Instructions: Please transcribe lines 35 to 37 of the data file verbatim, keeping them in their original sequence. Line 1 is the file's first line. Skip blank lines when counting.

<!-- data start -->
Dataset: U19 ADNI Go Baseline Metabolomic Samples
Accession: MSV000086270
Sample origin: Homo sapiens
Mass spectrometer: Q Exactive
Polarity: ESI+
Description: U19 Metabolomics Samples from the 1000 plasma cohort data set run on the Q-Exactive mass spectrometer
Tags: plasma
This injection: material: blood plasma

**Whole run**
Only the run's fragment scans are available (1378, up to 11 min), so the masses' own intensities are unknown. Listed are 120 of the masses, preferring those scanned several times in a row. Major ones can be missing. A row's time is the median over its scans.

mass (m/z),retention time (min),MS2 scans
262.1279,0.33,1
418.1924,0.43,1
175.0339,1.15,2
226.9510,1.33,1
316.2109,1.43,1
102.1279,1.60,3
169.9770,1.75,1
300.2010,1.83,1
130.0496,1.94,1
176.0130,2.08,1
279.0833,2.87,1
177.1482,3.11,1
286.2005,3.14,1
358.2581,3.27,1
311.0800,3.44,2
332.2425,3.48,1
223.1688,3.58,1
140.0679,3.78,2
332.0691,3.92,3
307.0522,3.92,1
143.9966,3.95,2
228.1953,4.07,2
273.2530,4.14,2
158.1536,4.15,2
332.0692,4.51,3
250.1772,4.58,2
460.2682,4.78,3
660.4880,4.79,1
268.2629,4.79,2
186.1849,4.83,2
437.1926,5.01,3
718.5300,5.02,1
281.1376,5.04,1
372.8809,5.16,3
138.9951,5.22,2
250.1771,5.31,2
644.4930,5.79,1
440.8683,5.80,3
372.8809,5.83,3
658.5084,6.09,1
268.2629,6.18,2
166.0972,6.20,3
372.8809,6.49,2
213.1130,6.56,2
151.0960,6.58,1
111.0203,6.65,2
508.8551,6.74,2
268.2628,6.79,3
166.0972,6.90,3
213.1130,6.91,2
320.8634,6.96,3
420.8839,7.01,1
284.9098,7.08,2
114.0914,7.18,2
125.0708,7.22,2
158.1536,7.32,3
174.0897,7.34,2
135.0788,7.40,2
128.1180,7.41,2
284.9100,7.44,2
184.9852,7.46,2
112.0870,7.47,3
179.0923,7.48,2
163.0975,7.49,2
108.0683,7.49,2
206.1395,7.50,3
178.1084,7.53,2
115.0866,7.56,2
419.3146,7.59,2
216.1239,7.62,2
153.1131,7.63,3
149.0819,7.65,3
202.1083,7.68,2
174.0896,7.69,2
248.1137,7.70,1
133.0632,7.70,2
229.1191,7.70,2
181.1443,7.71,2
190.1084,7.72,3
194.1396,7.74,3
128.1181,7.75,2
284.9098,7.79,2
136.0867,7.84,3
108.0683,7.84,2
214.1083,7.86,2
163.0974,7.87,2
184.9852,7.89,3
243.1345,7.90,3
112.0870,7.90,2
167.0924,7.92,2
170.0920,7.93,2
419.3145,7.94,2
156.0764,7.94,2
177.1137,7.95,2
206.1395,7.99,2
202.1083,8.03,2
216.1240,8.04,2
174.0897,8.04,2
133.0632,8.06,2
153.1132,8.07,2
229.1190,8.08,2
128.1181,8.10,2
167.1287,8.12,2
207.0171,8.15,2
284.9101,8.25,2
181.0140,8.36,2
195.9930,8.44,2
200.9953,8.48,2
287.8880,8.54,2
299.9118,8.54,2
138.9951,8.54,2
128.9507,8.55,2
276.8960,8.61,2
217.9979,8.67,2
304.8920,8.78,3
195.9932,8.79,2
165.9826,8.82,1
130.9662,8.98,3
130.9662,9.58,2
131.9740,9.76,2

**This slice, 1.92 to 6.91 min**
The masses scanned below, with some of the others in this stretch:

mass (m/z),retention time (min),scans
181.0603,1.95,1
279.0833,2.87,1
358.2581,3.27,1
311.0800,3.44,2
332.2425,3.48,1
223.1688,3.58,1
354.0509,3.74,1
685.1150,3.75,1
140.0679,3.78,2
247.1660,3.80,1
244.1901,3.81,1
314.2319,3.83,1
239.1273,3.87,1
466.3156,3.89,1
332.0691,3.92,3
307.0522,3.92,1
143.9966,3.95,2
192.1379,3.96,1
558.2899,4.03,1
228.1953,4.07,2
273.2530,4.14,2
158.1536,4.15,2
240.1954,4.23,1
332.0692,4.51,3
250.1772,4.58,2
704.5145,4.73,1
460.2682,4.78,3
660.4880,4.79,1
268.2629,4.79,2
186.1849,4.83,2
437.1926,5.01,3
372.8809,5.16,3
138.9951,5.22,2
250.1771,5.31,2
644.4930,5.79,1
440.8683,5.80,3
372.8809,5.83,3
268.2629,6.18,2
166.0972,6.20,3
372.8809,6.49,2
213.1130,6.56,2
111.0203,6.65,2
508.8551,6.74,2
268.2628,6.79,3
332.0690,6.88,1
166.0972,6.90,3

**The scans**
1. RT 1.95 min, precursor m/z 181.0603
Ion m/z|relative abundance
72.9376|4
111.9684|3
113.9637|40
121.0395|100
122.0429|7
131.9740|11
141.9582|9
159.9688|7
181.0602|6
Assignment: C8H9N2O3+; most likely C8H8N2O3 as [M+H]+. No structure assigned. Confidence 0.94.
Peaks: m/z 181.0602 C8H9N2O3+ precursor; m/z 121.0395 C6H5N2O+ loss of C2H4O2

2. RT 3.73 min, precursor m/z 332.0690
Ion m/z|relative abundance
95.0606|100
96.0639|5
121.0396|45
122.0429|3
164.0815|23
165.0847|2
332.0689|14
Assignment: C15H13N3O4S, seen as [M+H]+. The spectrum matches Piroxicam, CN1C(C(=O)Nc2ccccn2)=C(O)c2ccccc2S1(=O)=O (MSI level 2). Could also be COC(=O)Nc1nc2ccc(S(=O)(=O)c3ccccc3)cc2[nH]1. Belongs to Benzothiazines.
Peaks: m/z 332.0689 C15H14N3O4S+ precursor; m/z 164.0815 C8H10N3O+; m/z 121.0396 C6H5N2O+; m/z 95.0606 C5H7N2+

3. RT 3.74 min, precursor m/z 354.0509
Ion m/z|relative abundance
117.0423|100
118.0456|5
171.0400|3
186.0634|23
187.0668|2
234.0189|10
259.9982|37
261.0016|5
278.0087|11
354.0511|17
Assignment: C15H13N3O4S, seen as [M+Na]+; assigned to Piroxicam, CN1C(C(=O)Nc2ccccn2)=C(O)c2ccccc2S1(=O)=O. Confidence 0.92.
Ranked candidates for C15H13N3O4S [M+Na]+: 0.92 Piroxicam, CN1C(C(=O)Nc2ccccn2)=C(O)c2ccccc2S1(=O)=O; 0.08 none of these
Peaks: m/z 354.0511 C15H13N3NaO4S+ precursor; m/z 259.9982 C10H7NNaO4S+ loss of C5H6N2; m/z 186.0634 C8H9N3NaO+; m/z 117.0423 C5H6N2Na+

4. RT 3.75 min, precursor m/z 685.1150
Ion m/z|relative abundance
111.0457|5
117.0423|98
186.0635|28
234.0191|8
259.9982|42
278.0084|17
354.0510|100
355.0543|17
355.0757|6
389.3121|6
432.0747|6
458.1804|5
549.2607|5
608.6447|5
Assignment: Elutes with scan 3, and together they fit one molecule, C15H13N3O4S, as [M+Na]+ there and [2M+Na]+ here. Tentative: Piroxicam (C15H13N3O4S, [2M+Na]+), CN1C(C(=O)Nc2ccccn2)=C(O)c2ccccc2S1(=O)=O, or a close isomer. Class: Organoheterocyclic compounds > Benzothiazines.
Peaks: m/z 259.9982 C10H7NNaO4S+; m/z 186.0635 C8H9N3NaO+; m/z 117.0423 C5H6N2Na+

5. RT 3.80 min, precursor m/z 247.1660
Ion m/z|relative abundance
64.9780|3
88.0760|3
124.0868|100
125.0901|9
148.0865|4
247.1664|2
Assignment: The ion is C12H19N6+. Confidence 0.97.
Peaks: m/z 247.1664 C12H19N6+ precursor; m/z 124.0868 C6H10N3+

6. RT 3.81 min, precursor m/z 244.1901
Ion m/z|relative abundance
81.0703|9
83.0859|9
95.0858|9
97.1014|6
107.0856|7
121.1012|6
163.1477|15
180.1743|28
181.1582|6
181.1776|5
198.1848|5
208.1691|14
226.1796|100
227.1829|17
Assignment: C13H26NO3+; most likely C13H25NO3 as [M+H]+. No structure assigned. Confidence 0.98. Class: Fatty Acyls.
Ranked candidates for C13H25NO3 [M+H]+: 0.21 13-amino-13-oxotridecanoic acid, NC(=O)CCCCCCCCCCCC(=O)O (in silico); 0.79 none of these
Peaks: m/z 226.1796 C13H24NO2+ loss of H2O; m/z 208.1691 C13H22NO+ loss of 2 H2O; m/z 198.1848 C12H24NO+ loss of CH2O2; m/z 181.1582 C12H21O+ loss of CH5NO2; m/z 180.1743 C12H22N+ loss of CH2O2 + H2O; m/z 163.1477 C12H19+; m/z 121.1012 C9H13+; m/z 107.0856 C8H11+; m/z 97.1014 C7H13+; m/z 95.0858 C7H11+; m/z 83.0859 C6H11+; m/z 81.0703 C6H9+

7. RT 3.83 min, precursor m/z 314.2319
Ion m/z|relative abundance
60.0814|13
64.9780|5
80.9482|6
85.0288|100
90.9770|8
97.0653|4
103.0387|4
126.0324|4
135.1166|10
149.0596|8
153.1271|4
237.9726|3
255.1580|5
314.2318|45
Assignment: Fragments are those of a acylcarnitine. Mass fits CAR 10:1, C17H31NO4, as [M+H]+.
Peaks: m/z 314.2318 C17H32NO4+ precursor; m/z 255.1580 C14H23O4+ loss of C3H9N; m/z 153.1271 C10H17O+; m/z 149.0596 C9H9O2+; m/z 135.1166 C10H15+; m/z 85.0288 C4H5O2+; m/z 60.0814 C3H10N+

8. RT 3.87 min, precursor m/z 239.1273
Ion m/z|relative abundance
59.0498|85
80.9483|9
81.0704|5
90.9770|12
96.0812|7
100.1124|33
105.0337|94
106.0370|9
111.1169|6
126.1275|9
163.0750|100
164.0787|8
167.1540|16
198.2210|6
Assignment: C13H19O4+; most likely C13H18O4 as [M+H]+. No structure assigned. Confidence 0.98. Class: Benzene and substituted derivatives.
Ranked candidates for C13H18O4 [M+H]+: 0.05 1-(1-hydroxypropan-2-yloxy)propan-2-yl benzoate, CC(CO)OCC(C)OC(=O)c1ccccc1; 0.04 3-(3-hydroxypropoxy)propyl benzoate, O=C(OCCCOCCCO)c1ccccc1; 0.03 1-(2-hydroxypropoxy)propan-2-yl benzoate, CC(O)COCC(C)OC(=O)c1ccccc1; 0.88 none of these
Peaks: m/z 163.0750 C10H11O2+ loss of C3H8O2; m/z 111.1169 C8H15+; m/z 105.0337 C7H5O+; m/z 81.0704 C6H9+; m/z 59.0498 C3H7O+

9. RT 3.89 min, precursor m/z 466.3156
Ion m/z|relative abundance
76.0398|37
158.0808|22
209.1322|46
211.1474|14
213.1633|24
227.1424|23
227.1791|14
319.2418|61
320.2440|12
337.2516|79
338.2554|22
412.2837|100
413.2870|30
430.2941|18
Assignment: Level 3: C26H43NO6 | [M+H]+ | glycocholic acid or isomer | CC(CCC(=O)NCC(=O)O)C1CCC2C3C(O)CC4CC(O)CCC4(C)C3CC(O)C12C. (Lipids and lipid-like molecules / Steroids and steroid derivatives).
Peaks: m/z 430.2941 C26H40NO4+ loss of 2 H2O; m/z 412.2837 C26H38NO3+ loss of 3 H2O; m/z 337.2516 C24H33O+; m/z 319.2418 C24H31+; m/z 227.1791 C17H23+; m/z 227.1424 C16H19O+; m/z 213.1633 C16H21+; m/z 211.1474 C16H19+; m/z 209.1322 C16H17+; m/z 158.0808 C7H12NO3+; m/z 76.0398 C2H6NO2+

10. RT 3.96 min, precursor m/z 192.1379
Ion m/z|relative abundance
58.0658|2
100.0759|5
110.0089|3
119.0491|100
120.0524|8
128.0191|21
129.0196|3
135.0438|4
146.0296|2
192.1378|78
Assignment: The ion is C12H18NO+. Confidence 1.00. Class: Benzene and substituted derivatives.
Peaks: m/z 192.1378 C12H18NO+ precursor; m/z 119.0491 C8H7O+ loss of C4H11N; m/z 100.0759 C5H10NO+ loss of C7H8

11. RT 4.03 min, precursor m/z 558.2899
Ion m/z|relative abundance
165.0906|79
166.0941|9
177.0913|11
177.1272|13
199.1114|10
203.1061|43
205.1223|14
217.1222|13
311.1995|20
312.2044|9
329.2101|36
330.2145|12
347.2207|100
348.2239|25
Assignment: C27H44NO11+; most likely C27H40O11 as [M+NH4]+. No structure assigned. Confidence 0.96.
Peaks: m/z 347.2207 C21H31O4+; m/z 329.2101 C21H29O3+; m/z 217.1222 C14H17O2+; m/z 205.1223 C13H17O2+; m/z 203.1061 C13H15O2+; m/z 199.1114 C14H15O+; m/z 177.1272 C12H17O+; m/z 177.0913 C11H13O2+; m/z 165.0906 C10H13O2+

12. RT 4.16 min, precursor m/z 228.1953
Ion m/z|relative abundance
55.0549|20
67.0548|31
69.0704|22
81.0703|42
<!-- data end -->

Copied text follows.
158.1536,4.15,2
332.0692,4.51,3
250.1772,4.58,2